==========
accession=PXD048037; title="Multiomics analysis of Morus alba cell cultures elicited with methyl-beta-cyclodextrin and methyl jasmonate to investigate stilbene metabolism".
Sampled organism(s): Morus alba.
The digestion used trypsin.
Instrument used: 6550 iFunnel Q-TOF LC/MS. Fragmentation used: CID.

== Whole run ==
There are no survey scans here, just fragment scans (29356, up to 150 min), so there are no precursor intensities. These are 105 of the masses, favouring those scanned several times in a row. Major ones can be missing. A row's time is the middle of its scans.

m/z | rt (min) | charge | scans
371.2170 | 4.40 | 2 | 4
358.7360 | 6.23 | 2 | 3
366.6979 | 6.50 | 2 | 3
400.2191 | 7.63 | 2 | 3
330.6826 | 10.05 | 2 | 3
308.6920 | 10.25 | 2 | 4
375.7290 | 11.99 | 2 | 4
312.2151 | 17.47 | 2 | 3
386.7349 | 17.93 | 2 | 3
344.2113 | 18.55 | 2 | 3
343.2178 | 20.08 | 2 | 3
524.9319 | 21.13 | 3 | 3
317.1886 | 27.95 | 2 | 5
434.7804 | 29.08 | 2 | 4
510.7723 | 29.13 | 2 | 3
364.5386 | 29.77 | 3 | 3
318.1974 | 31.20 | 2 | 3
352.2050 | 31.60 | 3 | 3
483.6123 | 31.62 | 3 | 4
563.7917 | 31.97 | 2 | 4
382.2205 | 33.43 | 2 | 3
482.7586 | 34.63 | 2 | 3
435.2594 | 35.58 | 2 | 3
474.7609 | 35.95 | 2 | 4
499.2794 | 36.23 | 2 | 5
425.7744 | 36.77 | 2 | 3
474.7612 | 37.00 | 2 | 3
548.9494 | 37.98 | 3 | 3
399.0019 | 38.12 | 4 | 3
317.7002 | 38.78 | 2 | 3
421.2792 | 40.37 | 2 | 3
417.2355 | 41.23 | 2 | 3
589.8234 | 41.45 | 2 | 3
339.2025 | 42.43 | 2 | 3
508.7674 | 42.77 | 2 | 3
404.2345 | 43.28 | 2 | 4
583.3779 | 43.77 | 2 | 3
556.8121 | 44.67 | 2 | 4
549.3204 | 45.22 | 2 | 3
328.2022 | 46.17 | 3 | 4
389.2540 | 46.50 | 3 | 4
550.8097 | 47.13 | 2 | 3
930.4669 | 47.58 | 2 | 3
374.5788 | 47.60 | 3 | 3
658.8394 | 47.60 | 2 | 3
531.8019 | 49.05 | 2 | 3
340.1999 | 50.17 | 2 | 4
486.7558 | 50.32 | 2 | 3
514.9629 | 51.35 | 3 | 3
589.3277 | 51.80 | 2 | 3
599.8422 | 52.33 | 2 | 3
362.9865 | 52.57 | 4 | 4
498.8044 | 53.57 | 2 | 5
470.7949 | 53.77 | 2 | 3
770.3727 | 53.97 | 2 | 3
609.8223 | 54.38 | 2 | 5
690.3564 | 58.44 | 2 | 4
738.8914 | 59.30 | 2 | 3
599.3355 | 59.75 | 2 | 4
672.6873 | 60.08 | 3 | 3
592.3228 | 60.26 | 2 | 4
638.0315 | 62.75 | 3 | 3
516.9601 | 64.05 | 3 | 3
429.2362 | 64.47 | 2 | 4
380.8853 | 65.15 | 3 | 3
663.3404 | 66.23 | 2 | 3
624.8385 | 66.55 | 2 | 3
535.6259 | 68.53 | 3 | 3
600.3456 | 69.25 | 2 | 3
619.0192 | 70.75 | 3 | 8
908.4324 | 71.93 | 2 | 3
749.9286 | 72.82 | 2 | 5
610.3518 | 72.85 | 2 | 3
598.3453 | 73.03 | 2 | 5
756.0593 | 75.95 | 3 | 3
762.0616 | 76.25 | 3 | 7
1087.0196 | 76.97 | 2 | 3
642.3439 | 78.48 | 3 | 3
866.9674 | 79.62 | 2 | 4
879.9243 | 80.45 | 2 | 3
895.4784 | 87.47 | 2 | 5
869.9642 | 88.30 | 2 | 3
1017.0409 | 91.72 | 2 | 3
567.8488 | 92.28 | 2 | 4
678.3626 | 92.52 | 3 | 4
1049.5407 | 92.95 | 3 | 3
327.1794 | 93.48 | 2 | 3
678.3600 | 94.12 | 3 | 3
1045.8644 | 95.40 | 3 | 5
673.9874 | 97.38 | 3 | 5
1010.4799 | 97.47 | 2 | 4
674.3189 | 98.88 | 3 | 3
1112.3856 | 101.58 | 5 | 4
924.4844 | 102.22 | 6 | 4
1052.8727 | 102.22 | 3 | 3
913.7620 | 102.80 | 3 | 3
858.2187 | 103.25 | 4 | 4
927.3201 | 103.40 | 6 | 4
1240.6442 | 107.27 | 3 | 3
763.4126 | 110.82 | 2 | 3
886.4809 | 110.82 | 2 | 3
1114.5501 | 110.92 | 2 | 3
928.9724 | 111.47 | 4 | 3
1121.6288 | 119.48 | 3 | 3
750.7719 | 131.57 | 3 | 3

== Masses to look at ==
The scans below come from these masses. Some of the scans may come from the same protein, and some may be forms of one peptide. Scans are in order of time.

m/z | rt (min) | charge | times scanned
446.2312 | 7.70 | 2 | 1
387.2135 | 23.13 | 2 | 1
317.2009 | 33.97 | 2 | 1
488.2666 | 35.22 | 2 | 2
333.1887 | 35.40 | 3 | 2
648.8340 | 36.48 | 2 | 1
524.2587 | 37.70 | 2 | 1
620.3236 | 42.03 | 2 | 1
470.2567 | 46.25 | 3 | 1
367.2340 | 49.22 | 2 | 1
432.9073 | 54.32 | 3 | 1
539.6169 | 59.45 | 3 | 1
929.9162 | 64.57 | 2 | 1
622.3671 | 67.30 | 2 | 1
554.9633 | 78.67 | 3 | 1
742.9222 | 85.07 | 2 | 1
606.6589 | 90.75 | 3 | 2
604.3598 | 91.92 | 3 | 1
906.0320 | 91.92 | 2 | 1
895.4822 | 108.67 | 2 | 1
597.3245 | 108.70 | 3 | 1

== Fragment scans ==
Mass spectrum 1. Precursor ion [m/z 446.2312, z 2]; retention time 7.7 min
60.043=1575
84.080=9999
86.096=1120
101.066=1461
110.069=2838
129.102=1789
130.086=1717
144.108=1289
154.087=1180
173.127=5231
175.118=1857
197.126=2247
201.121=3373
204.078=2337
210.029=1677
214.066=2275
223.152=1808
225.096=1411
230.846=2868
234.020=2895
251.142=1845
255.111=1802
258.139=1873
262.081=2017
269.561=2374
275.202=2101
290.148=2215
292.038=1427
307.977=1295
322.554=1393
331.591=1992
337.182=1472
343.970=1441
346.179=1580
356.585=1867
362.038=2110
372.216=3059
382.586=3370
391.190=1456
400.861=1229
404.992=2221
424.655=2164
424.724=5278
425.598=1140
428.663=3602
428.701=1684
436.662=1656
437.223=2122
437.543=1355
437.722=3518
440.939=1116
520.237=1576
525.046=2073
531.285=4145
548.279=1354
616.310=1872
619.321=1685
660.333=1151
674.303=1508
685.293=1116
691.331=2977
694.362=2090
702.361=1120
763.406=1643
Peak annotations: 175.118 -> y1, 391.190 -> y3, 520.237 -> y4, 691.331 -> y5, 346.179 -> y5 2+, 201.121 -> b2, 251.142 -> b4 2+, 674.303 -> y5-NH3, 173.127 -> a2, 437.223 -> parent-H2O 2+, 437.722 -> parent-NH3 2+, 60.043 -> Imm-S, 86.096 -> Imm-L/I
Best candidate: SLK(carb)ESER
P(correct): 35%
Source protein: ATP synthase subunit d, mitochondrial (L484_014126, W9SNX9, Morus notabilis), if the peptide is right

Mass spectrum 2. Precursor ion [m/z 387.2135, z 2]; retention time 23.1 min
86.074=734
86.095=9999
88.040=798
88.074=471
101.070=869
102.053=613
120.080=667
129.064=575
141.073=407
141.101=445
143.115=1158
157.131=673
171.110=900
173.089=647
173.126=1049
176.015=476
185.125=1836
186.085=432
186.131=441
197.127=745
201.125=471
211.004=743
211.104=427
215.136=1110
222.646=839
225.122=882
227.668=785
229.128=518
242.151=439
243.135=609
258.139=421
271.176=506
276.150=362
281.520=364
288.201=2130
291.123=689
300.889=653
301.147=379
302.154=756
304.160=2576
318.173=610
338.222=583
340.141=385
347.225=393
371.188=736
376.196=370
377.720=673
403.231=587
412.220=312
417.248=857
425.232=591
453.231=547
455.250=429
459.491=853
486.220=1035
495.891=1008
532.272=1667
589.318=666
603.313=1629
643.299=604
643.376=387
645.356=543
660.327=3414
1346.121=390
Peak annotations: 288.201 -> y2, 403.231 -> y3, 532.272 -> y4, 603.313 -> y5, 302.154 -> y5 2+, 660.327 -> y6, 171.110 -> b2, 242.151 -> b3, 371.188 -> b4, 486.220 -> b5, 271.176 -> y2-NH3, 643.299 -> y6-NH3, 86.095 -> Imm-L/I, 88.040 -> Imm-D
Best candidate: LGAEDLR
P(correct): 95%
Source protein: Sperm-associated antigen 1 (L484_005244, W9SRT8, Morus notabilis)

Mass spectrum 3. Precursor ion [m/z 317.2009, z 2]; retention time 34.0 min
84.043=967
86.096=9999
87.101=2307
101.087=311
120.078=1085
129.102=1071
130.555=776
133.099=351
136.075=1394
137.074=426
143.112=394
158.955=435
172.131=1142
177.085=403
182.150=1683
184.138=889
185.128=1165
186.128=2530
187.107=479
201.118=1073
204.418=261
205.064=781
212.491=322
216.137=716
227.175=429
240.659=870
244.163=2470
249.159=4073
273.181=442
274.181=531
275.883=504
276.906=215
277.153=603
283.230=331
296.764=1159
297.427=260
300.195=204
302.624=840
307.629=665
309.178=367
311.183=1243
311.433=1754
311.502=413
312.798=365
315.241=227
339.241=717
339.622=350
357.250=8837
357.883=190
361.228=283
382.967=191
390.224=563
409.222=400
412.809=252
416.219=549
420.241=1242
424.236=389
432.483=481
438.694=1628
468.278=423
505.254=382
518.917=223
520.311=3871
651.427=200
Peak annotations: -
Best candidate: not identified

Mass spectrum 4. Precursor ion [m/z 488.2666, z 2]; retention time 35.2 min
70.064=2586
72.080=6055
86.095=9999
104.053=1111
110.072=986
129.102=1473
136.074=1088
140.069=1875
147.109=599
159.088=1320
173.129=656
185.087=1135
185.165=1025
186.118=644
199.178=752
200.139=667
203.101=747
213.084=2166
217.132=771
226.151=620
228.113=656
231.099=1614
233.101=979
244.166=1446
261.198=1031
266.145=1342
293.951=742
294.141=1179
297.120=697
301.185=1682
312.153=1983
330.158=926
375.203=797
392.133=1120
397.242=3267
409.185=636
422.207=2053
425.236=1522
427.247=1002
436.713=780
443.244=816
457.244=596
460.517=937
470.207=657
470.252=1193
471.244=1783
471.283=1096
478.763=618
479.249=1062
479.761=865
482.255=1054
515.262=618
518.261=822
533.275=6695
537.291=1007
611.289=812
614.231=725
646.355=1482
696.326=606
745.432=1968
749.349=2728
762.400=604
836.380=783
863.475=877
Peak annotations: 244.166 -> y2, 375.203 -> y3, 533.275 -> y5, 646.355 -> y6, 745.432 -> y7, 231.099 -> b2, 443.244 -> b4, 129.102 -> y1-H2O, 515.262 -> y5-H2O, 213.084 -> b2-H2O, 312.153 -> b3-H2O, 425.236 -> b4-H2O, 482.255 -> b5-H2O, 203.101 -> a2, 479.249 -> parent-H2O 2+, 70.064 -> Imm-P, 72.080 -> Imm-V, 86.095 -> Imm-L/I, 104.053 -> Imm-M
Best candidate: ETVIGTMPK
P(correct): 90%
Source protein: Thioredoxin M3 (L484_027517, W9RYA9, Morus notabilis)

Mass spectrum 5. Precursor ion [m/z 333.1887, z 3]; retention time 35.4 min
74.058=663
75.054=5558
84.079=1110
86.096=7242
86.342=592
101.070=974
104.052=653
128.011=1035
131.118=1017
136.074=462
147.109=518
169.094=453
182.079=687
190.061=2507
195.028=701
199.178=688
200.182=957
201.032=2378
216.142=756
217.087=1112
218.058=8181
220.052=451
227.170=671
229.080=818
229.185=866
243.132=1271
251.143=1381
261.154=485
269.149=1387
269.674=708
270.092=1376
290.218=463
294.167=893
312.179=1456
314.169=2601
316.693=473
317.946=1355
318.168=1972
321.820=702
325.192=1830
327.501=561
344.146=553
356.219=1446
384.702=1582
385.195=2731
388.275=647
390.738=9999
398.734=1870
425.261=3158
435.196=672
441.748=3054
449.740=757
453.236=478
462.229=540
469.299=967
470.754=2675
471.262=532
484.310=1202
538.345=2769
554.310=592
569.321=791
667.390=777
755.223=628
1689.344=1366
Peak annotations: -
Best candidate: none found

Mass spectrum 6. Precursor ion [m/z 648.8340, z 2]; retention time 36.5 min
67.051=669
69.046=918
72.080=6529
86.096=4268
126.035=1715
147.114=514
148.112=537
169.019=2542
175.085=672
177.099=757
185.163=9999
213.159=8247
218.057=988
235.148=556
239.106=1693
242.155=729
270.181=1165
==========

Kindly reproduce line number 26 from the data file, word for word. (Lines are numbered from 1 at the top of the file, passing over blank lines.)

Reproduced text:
483.6123 | 31.62 | 3 | 4